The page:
Cory Heidelberger uses the Pope to argue that against consumerism:
One fellow you won't be seeing at the mall on Black Friday: the Pope! Pope Francis I issues this hefty apostolic exhortation against consumerism and the idolatry of money:
The great danger in today’s world, pervaded as it is by consumerism, is the desolation and anguish born of a complacent yet covetous heart, the feverish pursuit of frivolous pleasures, and a blunted conscience. Whenever our interior life becomes caught up in its own interests and concerns, there is no longer room for others, no place for the poor. God’s voice is no longer heard, the quiet joy of his love is no longer felt, and the desire to do good fades. This is a very real danger for believers too. Many fall prey to it, and end up resentful, angry and listless. That is no way to live a dignified and fulfilled life; it is not God’s will for us, nor is it the life in the Spirit which has its source in the heart of the risen Christ [Pope Francis I, Evangelii Gaudium, 2013.11.24].
Think about that while you're standing outside in the cold at midnight on Friday hoping to get Legos or a new multispeed drill for 75% off.
Then Cory uses the Pope to attack free markets:
And when you sit down for turkey with your Republcian in-laws, toss this note from the Pope across the table:
In this context, some people continue to defend trickle-down theories which assume that economic growth, encouraged by a free market, will inevitably succeed in bringing about greater justice and inclusiveness in the world. This opinion, which has never been confirmed by the facts, expresses a crude and naïve trust in the goodness of those wielding economic power and in the sacralized workings of the prevailing economic system. Meanwhile, the excluded are still waiting. To sustain a lifestyle which excludes others, or to sustain enthusiasm for that selfish ideal, a globalization of indifference has developed. Almost without being aware of it, we end up being incapable of feeling compassion at the outcry of the poor, weeping for other people’s pain, and feeling a need to help them, as though all this were someone else’s responsibility and not our own. The culture of prosperity deadens us; we are thrilled if the market offers us something new to purchase; and in the meantime all those lives stunted for lack of opportunity seem a mere spectacle; they fail to move us [Pope Francis I, 2013.11.24].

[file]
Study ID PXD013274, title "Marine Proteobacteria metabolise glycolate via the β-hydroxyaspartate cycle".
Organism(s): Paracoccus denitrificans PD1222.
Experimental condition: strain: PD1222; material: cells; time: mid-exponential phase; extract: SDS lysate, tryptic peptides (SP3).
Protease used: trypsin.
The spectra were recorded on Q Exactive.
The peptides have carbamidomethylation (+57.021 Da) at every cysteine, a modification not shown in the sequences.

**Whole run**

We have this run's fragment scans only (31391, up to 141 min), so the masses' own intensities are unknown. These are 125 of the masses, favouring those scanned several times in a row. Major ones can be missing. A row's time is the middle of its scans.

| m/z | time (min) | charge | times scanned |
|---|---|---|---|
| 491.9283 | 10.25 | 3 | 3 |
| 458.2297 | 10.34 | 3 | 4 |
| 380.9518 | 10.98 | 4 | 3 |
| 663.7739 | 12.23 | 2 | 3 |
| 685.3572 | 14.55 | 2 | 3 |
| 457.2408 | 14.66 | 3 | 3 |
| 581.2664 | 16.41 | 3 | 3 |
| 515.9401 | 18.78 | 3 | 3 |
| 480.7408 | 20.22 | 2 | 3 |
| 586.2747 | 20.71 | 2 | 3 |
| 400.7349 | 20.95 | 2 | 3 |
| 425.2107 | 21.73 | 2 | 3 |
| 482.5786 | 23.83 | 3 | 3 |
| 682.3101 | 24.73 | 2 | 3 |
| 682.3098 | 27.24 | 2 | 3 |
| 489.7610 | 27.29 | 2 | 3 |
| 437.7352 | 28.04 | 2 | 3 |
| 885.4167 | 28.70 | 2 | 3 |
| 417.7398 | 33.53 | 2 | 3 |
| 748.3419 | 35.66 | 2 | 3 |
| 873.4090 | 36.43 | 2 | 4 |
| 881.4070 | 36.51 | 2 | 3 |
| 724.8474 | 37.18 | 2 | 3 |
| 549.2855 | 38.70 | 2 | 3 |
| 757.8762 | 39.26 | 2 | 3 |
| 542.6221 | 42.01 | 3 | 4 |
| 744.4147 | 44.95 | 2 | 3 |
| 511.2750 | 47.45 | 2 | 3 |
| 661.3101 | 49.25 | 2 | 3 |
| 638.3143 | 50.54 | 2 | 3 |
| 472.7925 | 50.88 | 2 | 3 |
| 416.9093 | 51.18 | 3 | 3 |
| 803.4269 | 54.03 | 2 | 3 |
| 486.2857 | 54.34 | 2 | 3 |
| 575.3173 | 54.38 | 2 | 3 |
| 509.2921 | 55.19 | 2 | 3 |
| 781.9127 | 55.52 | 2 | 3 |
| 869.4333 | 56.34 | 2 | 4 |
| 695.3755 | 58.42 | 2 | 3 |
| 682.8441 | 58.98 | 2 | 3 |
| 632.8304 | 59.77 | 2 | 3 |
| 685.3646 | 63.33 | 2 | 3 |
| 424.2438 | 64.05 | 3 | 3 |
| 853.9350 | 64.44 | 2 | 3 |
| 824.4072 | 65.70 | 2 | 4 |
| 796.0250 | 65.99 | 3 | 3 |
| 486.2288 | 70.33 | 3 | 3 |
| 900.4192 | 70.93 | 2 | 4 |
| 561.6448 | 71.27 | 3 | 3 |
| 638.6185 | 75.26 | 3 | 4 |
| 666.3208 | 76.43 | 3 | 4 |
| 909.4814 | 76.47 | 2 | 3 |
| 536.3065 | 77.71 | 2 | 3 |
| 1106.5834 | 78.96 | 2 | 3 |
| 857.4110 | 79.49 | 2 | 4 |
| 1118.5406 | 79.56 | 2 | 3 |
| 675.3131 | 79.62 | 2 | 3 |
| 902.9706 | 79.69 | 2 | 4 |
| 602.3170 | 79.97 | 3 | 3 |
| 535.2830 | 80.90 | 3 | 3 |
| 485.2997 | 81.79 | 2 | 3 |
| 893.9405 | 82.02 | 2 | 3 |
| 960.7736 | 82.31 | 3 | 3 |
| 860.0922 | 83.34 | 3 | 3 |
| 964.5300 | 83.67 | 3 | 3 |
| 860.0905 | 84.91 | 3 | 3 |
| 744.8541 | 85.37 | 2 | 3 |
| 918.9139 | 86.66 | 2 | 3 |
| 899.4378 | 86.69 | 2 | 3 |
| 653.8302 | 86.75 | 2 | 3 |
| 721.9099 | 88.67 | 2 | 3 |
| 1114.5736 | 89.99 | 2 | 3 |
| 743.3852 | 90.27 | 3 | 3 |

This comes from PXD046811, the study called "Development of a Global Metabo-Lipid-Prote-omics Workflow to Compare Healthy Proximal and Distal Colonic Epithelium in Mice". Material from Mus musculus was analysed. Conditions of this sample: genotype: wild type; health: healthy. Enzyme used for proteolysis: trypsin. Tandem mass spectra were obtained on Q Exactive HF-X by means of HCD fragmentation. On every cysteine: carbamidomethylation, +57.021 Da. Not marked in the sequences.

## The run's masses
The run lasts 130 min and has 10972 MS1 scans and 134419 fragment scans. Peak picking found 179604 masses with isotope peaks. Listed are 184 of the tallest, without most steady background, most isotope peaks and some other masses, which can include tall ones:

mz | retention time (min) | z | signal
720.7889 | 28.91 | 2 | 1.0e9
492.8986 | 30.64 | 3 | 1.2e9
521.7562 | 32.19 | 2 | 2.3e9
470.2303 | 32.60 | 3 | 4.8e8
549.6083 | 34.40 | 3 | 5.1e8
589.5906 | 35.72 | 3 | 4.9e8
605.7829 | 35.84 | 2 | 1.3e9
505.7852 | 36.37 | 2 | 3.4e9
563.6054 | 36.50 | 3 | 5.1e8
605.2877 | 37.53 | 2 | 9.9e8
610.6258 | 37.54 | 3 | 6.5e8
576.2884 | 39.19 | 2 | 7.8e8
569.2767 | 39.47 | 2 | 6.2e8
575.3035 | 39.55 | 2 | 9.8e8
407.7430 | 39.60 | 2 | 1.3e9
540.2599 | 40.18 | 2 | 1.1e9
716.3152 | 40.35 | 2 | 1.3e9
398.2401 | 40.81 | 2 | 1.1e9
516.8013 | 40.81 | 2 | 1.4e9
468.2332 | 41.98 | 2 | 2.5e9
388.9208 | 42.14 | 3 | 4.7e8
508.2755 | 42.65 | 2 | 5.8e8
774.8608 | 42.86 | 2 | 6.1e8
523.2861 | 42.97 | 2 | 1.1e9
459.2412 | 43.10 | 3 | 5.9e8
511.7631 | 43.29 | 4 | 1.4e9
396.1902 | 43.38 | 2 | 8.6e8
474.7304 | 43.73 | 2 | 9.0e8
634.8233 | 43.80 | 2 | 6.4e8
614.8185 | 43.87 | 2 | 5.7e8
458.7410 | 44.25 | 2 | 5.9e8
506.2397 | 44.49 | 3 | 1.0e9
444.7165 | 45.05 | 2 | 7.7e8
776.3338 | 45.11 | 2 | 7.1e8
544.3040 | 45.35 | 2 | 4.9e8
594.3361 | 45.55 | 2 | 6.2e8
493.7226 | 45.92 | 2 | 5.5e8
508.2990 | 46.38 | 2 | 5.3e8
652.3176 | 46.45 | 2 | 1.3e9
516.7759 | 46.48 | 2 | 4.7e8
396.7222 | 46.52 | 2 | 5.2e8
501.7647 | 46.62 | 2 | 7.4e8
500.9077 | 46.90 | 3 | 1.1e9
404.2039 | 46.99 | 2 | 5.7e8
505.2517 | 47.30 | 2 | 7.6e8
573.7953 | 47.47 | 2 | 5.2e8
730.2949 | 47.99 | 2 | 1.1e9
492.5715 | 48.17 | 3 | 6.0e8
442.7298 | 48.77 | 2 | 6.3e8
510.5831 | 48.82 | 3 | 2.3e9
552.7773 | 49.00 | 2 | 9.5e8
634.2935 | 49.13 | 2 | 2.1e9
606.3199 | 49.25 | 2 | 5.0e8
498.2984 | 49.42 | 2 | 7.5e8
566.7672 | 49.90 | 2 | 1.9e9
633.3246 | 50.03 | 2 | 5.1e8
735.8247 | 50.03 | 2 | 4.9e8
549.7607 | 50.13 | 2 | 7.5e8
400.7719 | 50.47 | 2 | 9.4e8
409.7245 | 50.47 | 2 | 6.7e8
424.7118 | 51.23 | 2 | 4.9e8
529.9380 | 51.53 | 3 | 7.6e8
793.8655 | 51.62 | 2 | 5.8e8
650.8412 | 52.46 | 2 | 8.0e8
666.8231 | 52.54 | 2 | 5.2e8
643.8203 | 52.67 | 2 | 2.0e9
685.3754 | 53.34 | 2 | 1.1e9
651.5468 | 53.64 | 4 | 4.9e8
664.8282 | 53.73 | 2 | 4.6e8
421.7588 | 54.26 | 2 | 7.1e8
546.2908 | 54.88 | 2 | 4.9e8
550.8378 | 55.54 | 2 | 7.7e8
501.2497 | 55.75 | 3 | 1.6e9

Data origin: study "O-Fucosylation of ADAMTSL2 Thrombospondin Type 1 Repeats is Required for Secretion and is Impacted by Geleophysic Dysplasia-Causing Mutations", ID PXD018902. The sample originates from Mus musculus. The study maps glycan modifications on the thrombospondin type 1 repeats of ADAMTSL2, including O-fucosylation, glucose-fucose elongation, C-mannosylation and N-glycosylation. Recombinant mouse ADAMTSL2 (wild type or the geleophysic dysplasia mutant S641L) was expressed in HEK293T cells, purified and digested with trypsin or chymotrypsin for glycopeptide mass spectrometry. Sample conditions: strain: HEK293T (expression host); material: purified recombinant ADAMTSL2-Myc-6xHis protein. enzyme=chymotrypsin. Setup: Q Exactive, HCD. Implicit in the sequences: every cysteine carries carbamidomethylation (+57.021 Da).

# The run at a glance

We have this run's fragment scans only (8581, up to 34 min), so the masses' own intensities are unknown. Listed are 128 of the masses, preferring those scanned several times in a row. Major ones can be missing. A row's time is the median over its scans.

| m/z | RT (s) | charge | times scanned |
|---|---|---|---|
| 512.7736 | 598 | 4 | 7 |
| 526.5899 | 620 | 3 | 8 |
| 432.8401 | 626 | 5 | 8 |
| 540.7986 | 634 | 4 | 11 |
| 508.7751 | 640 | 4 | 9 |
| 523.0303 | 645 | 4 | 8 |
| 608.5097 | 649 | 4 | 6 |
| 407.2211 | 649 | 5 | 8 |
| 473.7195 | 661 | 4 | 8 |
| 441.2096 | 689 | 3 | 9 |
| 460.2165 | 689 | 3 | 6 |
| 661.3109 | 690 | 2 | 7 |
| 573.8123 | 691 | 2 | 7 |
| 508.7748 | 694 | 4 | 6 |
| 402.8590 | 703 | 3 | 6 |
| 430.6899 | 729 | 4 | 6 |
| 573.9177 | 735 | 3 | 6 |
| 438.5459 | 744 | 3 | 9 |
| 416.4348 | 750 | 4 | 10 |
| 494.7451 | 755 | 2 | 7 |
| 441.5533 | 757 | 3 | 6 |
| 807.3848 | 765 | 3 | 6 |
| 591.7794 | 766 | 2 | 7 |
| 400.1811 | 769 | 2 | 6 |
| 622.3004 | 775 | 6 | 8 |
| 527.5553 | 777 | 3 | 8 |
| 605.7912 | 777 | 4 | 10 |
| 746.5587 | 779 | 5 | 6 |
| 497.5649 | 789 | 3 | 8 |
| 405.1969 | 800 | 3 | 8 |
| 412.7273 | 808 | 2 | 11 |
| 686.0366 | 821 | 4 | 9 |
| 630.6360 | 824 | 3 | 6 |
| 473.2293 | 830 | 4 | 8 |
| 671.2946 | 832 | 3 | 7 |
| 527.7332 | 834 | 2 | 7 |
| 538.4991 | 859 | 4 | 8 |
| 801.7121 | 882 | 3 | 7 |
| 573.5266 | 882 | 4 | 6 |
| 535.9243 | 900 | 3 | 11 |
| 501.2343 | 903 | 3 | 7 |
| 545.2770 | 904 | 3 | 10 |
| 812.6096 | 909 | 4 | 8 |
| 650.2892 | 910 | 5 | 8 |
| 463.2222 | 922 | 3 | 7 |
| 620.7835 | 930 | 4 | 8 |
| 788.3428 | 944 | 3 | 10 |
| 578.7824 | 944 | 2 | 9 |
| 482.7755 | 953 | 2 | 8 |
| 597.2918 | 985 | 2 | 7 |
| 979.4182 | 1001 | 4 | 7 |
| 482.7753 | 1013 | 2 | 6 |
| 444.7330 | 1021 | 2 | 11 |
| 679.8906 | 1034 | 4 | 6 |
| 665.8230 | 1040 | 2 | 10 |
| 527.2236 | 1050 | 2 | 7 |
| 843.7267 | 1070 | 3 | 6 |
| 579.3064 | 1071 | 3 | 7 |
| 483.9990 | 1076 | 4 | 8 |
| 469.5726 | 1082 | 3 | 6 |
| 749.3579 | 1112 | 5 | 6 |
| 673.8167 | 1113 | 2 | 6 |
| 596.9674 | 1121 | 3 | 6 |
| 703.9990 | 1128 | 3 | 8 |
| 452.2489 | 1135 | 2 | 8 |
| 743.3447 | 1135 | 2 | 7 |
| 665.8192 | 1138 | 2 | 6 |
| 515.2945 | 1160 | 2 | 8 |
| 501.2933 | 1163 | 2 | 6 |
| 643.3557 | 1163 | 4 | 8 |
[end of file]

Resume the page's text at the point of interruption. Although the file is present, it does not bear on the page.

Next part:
Oh, how I'd like to be at certain Catholic tables this holiday season.
Number one, the Republican Establishment's capitalism is based on Public/Private partnerships, which is not a free market. Cory and his South Dakota Democrats jumped in bed with the SDGOP's economic development scam last legislative session. So both the Pope and Cory are quilty of bearing false witness against those who reject both fascism and socialism and favor instead a truly free market.
Second, the Pope expects others to take care of the poor. What about the Vatican itself:
The Vatican has large investments with the Rothschilds of Britain, France and America, with the Hambros Bank, with the Credit Suisse in London and Zurich. In the United States it has large investments with the Morgan Bank, the Chase-Manhattan Bank, the First National Bank of New York, the Bankers Trust Company, and others. The Vatican has billions of shares in the most powerful international corporations such as Gulf Oil, Shell, General Motors, Bethlehem Steel, General Electric, International Business Machines, T.W.A., etc. At a conservative estimate, these amount to more than 500 million dollars in the U.S.A. alone.
The Vatican’s treasure of solid gold has been estimated by the United Nations World Magazine to amount to several billion dollars. A large bulk of this is stored in gold ingots with the U.S. Federal Reserve Bank, while banks in England and Switzerland hold the rest. But this is just a small portion of the wealth of the Vatican, which in the U.S. alone, is greater than that of the five wealthiest giant corporations of the country. When to that is added all the real estate, property, stocks and shares abroad, then the staggering accumulation of the wealth of the Catholic church becomes so formidable as to defy any rational assessment.” source – Avro Manhattan
So the Pope himself is not practicing what he preaches, has a huge plank in his eye, and is quilty of coveting other people's property. The above proves the Pope is also a capitalist, and we also know Obama is also a crony capitalist.